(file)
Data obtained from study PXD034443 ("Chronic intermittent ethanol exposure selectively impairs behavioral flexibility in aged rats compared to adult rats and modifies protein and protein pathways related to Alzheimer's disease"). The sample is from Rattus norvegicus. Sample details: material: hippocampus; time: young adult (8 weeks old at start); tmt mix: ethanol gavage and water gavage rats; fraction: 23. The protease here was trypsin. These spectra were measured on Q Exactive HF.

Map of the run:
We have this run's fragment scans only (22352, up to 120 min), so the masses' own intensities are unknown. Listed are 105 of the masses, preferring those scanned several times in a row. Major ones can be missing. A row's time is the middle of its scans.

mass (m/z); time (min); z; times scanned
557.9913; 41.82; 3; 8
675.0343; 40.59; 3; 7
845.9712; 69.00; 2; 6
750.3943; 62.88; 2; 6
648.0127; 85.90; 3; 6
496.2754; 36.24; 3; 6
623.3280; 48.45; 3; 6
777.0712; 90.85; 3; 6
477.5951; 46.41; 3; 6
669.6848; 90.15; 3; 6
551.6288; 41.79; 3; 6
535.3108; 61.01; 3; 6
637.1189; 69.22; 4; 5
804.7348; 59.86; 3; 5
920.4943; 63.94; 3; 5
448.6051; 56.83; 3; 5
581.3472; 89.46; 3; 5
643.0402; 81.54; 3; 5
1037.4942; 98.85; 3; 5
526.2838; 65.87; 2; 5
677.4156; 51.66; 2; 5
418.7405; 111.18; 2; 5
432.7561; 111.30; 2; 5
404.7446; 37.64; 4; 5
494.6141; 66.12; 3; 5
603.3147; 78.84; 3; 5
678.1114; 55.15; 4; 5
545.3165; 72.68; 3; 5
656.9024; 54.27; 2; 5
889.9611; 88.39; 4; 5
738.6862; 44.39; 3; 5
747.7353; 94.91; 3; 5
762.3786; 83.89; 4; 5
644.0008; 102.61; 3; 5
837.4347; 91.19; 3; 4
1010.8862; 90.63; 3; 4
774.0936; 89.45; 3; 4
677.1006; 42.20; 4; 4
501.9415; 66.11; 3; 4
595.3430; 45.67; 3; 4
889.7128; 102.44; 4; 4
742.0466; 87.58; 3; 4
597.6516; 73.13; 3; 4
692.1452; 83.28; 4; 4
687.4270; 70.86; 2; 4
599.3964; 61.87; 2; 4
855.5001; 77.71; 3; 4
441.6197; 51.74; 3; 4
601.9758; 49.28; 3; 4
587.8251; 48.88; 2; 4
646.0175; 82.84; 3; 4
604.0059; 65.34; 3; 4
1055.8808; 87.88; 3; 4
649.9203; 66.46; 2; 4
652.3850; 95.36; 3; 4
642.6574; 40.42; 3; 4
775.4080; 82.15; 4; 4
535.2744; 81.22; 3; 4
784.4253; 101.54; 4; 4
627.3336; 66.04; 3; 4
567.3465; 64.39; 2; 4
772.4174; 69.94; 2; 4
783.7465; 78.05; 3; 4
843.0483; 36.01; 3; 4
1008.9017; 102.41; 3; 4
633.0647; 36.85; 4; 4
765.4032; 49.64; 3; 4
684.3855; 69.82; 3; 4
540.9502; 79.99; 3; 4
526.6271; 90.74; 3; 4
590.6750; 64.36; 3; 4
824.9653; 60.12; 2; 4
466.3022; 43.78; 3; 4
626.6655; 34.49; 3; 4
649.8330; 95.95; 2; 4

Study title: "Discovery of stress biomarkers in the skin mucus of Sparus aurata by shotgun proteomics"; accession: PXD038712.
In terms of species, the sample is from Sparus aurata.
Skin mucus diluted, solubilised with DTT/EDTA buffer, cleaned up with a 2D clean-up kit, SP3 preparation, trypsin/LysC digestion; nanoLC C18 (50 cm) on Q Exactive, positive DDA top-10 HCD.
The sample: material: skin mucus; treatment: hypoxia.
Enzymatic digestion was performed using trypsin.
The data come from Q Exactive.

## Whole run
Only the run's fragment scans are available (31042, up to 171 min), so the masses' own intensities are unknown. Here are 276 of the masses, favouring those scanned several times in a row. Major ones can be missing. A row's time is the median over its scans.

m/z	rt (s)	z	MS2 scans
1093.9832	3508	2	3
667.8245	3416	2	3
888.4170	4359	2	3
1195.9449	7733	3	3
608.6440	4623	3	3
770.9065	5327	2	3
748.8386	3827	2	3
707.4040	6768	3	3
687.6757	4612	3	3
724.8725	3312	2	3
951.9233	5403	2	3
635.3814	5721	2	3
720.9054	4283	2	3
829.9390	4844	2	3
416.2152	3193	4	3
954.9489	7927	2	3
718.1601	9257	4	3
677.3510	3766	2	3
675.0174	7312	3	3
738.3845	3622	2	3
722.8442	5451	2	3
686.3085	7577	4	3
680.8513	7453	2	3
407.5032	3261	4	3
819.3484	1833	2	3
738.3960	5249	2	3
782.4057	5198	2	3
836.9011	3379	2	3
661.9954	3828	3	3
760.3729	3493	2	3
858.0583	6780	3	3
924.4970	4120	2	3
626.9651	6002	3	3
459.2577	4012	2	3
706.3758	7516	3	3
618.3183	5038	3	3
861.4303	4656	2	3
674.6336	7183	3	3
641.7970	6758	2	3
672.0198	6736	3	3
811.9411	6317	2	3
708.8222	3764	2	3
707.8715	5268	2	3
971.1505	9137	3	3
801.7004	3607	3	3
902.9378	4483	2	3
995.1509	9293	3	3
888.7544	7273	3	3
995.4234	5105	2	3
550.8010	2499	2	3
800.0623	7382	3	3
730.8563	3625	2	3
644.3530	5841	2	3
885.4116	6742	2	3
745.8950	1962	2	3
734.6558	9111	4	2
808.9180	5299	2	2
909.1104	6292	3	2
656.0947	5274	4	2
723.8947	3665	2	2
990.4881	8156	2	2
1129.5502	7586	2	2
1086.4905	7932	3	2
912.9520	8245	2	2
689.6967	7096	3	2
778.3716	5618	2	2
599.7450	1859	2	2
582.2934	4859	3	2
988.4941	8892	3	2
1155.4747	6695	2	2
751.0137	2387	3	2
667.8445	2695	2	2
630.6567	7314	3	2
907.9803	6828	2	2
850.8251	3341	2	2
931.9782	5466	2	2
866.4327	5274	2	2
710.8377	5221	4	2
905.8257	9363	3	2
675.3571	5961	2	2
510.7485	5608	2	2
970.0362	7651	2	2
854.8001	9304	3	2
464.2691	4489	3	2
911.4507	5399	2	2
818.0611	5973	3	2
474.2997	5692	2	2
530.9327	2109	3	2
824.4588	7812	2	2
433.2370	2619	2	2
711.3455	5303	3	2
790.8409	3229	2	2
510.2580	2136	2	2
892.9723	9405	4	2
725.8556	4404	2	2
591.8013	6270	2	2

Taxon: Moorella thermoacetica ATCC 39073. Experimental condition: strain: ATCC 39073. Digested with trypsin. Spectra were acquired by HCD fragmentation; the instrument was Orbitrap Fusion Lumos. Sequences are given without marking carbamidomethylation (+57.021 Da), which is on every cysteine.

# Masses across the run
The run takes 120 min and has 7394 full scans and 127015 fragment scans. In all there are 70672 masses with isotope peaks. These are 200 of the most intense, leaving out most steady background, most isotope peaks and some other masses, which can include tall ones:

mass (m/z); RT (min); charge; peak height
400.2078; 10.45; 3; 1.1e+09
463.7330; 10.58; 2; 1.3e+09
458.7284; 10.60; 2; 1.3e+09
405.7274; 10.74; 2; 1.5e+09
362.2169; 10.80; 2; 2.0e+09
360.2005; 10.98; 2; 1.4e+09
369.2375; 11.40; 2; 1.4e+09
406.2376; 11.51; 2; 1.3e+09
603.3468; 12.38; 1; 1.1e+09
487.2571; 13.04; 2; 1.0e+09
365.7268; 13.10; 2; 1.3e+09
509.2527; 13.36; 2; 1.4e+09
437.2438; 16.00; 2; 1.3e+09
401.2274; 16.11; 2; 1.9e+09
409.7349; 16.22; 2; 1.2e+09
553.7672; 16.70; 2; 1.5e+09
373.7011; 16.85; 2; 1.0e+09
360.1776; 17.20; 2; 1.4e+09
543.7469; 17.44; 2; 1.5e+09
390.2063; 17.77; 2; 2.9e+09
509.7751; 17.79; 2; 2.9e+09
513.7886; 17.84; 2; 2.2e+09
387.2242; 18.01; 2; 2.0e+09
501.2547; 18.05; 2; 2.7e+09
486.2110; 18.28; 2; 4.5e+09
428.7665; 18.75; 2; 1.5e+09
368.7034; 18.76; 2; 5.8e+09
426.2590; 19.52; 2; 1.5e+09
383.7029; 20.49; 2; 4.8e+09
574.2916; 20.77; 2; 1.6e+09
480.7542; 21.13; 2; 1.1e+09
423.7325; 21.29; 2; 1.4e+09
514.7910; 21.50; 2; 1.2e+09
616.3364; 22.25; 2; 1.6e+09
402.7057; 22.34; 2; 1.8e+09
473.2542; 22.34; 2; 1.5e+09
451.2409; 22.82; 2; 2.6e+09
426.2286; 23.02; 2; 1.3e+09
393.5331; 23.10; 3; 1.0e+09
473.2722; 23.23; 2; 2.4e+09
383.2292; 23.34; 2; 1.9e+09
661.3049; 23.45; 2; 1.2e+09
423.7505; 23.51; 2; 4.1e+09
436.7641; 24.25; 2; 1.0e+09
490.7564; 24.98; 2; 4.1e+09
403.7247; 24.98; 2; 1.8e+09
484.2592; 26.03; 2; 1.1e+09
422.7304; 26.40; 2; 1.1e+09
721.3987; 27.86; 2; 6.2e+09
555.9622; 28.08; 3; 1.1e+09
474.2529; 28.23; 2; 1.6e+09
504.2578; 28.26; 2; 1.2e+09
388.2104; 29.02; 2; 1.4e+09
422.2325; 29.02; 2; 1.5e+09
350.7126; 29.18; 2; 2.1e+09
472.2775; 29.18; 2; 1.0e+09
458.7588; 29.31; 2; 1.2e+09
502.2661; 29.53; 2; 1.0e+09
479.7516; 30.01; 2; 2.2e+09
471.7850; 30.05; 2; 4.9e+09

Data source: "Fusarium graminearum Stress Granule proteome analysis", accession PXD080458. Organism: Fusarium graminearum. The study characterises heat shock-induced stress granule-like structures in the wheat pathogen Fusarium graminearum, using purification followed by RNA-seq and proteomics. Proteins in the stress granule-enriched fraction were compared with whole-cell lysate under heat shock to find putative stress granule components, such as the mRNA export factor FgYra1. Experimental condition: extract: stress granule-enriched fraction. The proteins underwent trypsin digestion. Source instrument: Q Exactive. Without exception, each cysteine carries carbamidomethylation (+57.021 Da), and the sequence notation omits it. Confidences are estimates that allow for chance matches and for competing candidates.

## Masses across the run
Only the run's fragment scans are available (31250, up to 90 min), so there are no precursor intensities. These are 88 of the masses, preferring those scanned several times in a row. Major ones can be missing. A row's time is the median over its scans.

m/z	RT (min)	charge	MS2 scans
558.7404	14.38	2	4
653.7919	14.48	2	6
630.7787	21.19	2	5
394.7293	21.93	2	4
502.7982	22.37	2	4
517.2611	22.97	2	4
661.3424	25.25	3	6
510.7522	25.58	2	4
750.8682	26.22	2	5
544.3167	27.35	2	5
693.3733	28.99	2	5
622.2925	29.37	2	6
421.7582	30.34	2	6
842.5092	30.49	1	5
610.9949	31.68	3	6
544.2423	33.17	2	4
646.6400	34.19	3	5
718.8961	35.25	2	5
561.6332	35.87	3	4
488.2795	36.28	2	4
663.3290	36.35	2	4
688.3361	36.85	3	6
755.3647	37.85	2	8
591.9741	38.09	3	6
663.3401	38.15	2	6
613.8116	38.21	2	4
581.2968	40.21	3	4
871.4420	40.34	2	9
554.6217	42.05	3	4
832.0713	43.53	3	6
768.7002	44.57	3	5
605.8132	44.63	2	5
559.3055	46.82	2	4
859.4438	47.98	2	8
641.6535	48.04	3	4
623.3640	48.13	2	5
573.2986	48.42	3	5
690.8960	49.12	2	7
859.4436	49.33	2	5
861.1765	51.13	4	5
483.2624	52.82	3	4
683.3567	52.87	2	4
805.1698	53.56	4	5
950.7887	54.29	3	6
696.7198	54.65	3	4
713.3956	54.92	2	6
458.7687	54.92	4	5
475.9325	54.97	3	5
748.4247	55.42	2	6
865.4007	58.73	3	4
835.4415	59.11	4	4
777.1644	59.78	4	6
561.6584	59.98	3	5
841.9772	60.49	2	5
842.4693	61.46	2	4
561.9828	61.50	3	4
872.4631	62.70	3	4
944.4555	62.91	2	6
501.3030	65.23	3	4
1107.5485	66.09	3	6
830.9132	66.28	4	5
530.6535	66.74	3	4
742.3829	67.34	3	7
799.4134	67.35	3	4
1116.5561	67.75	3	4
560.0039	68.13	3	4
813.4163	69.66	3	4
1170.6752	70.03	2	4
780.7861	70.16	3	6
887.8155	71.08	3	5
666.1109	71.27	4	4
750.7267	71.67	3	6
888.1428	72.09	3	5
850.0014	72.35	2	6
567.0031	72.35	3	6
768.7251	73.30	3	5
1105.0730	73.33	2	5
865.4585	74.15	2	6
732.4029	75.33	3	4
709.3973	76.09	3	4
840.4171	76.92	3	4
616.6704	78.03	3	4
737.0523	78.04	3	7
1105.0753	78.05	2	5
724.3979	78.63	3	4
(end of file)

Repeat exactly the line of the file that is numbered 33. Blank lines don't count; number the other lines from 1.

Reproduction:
656.9024; 54.27; 2; 5